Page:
Now, if they are just starting writing their game and used rewired from the start what you describe is true. That's just not where my product is coming from since it's essentially an automatic remapper for controller off the Unity API, which allows you to get controller support without changing code or using another API. Essentially, I think we are in totally different spaces. I view mine as a "hey I didn't support controllers and now I get to throw it in with little effort" (or had an oversight and don't want to redo things). Rewired, essentially is full support (hot pluggable, vibration supported, etc.) which is great for a multiplayer game with that in mind from the start but you have to plan accordingly.

    Essentially, I feel there are a number of PC games that don't currently support controllers at all that can now easily click a few buttons and they can use controllers just fine.

    Or at least I hope so, otherwise it won't sell well. :)
     
    Last edited: Jul 31, 2015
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  43. guavaman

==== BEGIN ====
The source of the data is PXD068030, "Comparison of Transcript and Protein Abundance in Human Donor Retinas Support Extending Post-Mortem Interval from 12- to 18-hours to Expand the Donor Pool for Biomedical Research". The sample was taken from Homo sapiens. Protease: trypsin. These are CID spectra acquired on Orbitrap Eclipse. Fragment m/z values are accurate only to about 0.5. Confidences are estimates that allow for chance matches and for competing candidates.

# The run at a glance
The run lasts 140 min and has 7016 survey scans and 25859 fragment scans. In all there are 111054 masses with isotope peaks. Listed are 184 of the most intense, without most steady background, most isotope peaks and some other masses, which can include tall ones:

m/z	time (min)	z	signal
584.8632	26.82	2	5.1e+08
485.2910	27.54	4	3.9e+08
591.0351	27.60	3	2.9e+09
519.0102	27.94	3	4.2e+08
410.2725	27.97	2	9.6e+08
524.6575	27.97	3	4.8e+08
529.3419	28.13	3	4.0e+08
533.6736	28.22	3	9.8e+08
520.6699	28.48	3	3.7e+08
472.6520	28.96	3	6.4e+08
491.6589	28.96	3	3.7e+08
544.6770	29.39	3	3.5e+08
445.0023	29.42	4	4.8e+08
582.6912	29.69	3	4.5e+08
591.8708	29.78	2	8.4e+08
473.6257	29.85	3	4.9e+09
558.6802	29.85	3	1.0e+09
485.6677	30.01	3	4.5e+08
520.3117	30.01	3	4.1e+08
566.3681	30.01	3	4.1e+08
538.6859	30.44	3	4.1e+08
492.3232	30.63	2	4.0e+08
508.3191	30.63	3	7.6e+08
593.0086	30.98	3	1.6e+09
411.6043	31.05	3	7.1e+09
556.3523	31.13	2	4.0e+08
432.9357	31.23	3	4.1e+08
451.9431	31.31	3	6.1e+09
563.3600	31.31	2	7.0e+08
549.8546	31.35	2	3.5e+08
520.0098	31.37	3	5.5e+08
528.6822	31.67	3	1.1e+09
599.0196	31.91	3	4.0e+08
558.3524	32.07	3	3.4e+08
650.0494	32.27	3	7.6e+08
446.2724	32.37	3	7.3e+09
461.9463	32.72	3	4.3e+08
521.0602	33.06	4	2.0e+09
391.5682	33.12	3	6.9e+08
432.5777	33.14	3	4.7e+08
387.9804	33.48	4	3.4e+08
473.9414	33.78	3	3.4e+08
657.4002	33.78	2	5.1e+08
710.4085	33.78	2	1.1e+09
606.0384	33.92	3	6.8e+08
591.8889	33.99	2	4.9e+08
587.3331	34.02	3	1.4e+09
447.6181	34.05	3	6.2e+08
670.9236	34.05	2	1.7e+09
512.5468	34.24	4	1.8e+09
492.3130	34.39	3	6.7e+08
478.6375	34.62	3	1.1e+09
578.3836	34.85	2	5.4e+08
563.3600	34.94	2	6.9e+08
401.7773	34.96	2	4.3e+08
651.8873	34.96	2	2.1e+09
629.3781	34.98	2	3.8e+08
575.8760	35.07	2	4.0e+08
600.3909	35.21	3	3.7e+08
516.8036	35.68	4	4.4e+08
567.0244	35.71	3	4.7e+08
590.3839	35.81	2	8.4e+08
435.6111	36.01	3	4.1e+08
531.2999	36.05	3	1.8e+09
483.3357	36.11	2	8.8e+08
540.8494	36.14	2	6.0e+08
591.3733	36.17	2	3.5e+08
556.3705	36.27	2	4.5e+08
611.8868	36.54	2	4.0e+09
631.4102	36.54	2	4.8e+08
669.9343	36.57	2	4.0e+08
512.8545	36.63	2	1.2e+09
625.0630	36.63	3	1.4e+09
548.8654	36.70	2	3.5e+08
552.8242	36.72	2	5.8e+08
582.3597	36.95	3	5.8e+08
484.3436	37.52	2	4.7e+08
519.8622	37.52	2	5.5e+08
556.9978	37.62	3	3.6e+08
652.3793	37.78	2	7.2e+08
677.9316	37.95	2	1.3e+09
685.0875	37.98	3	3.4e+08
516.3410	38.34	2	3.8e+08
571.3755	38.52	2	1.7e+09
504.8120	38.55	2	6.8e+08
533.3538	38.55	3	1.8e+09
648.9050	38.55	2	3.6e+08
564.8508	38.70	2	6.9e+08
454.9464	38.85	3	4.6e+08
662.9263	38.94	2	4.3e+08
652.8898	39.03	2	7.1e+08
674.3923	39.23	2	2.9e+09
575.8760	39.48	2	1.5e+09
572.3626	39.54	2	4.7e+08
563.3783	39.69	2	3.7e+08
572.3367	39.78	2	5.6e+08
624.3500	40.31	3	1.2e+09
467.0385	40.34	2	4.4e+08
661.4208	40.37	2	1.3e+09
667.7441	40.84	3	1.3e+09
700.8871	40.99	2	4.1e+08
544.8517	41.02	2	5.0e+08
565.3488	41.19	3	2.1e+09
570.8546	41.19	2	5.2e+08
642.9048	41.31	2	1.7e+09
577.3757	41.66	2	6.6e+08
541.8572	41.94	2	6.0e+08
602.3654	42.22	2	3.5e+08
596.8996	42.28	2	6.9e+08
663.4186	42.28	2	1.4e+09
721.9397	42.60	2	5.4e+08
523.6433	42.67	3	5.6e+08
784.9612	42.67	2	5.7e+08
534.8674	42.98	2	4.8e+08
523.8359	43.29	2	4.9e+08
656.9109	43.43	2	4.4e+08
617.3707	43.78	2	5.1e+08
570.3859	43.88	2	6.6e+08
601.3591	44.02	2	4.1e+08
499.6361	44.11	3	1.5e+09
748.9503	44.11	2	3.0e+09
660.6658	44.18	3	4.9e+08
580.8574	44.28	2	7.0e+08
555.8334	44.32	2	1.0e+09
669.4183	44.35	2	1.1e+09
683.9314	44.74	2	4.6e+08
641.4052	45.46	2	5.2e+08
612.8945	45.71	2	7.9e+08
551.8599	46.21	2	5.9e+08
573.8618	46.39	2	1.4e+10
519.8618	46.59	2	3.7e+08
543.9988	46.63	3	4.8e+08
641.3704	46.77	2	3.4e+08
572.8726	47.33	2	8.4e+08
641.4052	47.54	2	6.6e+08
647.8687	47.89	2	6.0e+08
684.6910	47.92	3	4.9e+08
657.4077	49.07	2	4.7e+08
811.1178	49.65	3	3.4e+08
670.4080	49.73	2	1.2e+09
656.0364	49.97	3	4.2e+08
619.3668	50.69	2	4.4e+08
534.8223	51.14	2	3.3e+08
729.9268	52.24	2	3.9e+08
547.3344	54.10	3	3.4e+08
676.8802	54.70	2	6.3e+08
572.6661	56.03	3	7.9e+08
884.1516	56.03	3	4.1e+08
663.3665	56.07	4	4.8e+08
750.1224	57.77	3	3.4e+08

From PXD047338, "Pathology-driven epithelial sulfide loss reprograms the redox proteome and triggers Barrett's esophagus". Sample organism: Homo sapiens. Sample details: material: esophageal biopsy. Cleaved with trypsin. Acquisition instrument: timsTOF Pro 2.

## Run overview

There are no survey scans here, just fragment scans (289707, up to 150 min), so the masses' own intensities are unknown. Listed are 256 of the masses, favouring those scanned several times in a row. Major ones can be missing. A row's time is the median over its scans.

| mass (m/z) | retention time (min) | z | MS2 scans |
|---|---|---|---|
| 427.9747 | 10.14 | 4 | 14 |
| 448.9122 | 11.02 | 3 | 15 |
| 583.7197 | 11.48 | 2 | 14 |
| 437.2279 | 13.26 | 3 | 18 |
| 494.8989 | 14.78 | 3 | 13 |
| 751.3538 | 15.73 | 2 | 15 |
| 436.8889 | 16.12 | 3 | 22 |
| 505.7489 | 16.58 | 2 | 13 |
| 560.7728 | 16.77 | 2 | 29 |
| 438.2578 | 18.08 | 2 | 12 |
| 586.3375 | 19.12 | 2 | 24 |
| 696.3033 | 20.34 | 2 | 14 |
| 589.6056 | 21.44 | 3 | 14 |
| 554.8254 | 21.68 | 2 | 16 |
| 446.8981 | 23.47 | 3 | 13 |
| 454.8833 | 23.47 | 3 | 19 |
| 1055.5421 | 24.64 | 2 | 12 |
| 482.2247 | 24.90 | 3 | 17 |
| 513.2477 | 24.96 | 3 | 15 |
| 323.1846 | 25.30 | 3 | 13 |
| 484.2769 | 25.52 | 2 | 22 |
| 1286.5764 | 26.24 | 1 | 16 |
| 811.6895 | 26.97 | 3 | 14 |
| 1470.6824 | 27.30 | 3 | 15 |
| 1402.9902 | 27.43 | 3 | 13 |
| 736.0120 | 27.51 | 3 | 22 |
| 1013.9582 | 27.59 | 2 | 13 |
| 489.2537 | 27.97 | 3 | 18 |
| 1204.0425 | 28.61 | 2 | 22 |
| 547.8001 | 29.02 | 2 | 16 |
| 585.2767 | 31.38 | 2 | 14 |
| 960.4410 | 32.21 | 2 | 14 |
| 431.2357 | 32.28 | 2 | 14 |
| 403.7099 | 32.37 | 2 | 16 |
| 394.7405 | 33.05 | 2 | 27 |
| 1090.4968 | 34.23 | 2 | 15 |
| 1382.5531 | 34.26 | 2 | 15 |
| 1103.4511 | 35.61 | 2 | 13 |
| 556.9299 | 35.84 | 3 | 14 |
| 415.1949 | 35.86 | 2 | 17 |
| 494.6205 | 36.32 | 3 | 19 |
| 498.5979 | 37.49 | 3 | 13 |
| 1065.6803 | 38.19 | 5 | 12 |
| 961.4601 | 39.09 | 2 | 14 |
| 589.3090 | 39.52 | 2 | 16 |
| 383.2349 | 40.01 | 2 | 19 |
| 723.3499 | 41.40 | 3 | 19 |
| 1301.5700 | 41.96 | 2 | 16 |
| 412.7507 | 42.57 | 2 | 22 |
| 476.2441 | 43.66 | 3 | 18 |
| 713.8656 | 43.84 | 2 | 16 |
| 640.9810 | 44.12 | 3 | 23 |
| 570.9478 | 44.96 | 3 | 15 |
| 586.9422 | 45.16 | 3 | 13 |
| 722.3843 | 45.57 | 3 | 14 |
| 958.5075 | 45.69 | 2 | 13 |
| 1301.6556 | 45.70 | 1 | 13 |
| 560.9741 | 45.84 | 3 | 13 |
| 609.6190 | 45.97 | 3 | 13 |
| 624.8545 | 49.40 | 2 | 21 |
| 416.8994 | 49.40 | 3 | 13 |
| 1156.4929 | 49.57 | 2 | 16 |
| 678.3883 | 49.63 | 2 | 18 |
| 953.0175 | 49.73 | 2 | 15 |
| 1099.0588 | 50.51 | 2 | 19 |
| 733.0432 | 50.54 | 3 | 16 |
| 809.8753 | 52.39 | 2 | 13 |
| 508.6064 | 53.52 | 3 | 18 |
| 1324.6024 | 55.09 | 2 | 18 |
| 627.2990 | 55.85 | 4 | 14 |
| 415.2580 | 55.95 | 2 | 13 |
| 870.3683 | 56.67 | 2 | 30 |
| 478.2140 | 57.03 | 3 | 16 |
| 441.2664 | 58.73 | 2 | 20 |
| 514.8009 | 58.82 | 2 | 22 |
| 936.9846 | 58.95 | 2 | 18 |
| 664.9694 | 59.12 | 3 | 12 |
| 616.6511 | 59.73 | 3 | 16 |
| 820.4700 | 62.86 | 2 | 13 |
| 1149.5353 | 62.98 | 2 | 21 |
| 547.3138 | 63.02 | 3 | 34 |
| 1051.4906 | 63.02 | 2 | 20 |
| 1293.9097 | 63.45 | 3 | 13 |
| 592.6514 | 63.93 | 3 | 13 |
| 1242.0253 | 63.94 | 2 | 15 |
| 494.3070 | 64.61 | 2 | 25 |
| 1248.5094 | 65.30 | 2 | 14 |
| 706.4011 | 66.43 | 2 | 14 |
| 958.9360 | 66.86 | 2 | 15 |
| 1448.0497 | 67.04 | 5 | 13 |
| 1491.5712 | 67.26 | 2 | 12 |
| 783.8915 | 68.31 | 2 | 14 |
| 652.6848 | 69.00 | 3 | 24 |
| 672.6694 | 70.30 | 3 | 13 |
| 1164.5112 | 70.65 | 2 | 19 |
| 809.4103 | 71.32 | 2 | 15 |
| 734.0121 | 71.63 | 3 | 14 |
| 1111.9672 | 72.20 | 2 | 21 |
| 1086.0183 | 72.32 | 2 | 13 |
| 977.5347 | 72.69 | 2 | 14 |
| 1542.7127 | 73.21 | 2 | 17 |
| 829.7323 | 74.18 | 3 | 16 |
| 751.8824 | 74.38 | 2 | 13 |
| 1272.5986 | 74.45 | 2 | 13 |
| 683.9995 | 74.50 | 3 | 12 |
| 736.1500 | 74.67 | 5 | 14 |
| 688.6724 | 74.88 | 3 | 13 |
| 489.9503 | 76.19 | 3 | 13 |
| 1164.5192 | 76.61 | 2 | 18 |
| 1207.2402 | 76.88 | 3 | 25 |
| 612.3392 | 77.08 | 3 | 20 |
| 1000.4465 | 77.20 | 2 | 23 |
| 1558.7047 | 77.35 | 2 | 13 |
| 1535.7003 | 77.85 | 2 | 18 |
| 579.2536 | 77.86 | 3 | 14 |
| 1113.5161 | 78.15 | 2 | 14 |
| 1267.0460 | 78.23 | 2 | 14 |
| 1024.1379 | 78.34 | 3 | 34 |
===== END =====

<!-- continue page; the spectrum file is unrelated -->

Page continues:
guavaman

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    I think I get it now. They've already got keyboard code (assuming it uses GetAxis and not GetKey), now they want to add controller code without having to change their existing Input calls or add another API along side their existing code for joystick support. From the video it sounded different. Thanks for clarifying.

    True, but it's super easy to change existing code to use Rewired for a single player game. Do a simple find and replace of "Input.GetButton" with "ReInput.players.GetPlayer(0).GetButton" and the same for GetAxis in all your code and that's it. (Assuming you've set your Actions up already.) Of course, it's cleaner looking if you cache your Player object in your script first.